Fighting From Home: The Second World War In Verdun, Quebec
Serge Marc Durflinger
Verdun’s English-language population was overwhelmingly British, often British-born or first-generation Canadian. They enlisted in the armed services in incredible numbers, so much so that in some neighbourhoods most of the able-bodied men were on active service. French speakers had no such emotional commitment to France, but they were Verdunites, and supported their concitoyens. Even the Verdun branch of the Société St-Jean-Baptiste, although alienated from the European conflict, helped its fellow Verdunites. The sense of community overrode all other considerations.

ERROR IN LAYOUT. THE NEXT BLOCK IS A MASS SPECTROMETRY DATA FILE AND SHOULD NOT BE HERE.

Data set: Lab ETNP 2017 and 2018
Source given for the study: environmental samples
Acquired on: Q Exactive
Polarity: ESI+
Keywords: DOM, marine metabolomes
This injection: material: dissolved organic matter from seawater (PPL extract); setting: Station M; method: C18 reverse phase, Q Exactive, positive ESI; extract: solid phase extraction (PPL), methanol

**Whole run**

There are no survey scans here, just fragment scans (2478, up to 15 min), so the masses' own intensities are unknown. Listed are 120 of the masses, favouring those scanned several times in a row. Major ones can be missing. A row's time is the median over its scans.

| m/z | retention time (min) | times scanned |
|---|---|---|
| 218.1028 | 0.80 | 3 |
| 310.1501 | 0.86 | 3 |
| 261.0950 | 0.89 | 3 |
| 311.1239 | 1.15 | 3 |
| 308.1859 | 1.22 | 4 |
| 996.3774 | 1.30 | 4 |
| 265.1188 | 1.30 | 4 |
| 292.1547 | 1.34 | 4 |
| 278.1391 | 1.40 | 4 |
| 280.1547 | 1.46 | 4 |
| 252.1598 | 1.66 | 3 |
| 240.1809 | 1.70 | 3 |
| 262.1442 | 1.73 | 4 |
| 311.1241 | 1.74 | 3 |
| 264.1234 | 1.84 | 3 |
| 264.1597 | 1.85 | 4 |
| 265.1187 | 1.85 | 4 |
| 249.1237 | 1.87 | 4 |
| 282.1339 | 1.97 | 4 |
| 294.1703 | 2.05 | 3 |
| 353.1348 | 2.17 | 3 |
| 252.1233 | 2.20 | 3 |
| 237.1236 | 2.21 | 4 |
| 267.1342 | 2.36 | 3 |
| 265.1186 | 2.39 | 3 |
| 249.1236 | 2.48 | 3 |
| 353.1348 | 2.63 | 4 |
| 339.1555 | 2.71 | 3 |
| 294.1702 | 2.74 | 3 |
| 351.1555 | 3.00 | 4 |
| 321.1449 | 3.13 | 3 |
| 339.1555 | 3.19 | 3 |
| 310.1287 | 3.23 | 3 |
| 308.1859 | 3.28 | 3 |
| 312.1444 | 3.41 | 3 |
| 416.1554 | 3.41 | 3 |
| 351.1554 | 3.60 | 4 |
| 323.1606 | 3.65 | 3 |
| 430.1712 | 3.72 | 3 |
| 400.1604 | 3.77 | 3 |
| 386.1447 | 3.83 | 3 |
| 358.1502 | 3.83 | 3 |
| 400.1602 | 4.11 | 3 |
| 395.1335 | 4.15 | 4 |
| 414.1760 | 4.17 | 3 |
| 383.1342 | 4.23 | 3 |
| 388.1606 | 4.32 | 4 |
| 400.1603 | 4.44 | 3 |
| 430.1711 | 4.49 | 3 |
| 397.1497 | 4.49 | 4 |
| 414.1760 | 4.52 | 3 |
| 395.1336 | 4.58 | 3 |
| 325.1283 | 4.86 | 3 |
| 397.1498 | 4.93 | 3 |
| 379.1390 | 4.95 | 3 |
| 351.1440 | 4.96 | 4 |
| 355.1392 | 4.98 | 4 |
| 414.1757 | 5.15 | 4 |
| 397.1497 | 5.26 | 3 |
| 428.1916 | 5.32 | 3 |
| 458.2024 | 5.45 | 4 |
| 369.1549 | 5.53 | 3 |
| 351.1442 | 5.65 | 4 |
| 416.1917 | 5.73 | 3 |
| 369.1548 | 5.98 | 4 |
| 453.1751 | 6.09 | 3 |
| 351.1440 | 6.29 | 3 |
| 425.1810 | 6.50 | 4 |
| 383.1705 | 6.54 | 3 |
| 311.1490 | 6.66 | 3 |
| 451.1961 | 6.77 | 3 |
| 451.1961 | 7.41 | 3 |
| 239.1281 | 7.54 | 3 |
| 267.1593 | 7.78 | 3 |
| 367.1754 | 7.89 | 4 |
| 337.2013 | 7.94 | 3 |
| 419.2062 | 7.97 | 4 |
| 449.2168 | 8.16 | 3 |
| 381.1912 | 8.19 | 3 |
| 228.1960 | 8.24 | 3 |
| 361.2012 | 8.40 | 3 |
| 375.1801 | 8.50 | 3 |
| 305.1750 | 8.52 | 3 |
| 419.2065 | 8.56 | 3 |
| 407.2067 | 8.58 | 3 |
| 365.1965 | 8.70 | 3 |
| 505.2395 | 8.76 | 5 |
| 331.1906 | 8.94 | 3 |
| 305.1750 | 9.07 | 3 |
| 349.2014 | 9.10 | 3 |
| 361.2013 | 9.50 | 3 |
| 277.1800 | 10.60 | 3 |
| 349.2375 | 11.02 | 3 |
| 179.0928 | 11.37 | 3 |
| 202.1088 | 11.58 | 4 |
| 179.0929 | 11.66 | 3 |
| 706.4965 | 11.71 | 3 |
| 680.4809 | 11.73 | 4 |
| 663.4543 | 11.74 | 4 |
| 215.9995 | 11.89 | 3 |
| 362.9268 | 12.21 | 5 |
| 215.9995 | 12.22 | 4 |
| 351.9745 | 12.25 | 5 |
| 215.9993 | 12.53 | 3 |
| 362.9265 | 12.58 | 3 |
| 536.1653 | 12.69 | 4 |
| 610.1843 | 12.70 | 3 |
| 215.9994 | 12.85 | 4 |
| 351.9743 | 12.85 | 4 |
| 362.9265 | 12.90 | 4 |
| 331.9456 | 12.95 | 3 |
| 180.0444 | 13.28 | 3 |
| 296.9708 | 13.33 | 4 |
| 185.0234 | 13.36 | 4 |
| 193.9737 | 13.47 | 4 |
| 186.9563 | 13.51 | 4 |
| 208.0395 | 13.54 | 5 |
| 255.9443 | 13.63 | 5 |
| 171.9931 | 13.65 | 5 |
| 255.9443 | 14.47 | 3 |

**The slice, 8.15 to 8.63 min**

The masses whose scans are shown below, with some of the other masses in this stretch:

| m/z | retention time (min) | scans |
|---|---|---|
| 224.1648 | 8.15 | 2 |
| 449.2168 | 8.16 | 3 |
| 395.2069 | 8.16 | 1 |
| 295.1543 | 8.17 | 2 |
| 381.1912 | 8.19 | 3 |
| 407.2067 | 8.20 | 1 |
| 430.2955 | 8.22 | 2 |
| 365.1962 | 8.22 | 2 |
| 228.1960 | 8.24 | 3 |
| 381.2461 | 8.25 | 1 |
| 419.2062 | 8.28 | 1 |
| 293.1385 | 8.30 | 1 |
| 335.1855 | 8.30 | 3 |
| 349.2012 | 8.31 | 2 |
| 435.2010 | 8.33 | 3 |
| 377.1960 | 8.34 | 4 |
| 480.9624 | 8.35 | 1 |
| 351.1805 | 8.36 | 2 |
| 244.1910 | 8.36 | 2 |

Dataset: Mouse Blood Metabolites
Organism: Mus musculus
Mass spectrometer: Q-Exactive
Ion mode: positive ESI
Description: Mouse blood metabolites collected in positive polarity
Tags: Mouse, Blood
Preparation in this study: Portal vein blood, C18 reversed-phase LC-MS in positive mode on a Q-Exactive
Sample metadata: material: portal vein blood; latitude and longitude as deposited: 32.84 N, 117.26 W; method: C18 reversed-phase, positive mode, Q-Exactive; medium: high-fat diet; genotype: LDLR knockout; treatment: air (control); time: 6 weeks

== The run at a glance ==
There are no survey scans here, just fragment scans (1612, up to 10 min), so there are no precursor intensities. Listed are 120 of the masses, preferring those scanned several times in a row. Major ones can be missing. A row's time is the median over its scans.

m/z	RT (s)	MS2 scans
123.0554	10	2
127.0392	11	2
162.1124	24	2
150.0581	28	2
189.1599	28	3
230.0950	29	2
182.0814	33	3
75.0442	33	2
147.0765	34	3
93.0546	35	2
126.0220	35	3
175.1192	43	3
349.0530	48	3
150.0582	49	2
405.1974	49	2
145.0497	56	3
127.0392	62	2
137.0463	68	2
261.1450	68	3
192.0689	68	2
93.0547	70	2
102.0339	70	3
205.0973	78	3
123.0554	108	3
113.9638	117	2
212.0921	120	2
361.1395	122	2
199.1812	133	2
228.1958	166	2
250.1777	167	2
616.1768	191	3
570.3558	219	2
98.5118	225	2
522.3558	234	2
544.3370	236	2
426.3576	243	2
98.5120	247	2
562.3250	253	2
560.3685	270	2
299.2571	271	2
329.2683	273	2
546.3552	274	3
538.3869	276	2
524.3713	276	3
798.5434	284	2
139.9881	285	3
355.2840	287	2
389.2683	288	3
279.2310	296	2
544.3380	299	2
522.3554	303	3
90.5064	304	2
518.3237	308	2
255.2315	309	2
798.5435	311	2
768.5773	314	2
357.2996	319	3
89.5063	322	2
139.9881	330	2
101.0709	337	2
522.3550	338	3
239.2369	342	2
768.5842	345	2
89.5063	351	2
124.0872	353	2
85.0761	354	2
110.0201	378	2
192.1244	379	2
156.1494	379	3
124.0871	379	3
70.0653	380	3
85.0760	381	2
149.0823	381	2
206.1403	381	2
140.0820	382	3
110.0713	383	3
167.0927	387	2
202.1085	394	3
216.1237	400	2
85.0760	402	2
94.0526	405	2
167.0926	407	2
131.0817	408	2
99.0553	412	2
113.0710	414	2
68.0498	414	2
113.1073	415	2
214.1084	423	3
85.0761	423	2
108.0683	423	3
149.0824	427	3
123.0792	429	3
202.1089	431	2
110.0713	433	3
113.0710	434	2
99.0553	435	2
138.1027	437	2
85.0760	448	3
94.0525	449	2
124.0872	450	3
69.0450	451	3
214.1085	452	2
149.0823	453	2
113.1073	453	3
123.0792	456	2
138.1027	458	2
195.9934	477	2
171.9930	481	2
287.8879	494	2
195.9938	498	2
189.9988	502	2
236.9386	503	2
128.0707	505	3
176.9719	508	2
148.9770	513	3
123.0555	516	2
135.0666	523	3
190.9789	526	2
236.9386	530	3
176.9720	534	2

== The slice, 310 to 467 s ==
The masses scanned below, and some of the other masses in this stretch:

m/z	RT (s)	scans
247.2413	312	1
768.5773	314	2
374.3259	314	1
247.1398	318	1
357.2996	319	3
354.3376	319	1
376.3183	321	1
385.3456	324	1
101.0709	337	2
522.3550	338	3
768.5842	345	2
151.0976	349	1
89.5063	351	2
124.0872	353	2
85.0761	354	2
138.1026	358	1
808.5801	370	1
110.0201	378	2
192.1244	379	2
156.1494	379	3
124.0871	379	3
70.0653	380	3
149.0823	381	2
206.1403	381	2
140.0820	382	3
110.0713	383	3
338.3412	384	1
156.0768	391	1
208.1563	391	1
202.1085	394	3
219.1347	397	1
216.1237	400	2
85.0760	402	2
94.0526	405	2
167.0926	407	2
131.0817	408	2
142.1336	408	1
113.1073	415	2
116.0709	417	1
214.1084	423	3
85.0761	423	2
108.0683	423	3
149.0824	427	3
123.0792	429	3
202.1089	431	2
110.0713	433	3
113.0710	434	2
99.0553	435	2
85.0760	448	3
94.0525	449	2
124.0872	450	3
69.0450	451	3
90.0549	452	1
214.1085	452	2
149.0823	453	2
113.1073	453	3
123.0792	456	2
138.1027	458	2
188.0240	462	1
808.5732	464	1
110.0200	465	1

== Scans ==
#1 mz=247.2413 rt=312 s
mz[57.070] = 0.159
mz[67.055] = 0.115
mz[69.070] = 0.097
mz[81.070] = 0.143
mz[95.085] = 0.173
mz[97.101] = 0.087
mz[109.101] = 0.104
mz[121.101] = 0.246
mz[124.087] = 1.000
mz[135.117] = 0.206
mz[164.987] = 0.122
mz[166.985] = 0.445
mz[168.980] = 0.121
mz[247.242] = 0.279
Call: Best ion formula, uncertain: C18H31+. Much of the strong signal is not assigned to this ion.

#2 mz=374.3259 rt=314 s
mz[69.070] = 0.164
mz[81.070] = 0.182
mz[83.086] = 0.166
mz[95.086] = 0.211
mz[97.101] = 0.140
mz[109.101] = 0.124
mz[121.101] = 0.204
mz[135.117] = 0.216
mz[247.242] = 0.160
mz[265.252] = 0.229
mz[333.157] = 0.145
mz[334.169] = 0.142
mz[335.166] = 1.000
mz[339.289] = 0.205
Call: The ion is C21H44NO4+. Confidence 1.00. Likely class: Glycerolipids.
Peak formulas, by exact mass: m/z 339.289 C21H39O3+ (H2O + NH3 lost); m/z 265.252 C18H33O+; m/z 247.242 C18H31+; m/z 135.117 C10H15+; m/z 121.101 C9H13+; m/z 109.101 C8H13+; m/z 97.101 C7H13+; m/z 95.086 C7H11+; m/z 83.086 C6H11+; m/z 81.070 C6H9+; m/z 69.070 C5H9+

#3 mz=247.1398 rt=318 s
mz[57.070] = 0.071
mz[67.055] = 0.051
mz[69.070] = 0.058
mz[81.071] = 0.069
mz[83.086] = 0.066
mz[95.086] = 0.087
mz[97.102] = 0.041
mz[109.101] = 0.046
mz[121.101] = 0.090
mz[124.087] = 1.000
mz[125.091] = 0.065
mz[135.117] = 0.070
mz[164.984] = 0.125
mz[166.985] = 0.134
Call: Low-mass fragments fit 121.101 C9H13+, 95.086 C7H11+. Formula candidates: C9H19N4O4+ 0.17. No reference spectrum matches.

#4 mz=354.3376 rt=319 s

Verdun might have been an anomaly: a city that lived with age-old divisions had such a strong sense of itself as an entity that all these divisions were weak by comparison. But it does show what such a sense of community can achieve.
Fighting From Home was originally a doctoral dissertation, but in this (presumably) less academic version, Durflinger has captured a fascinating era in Canadian history, reporting without judgement on how a community excelled in extraordinary times. mRb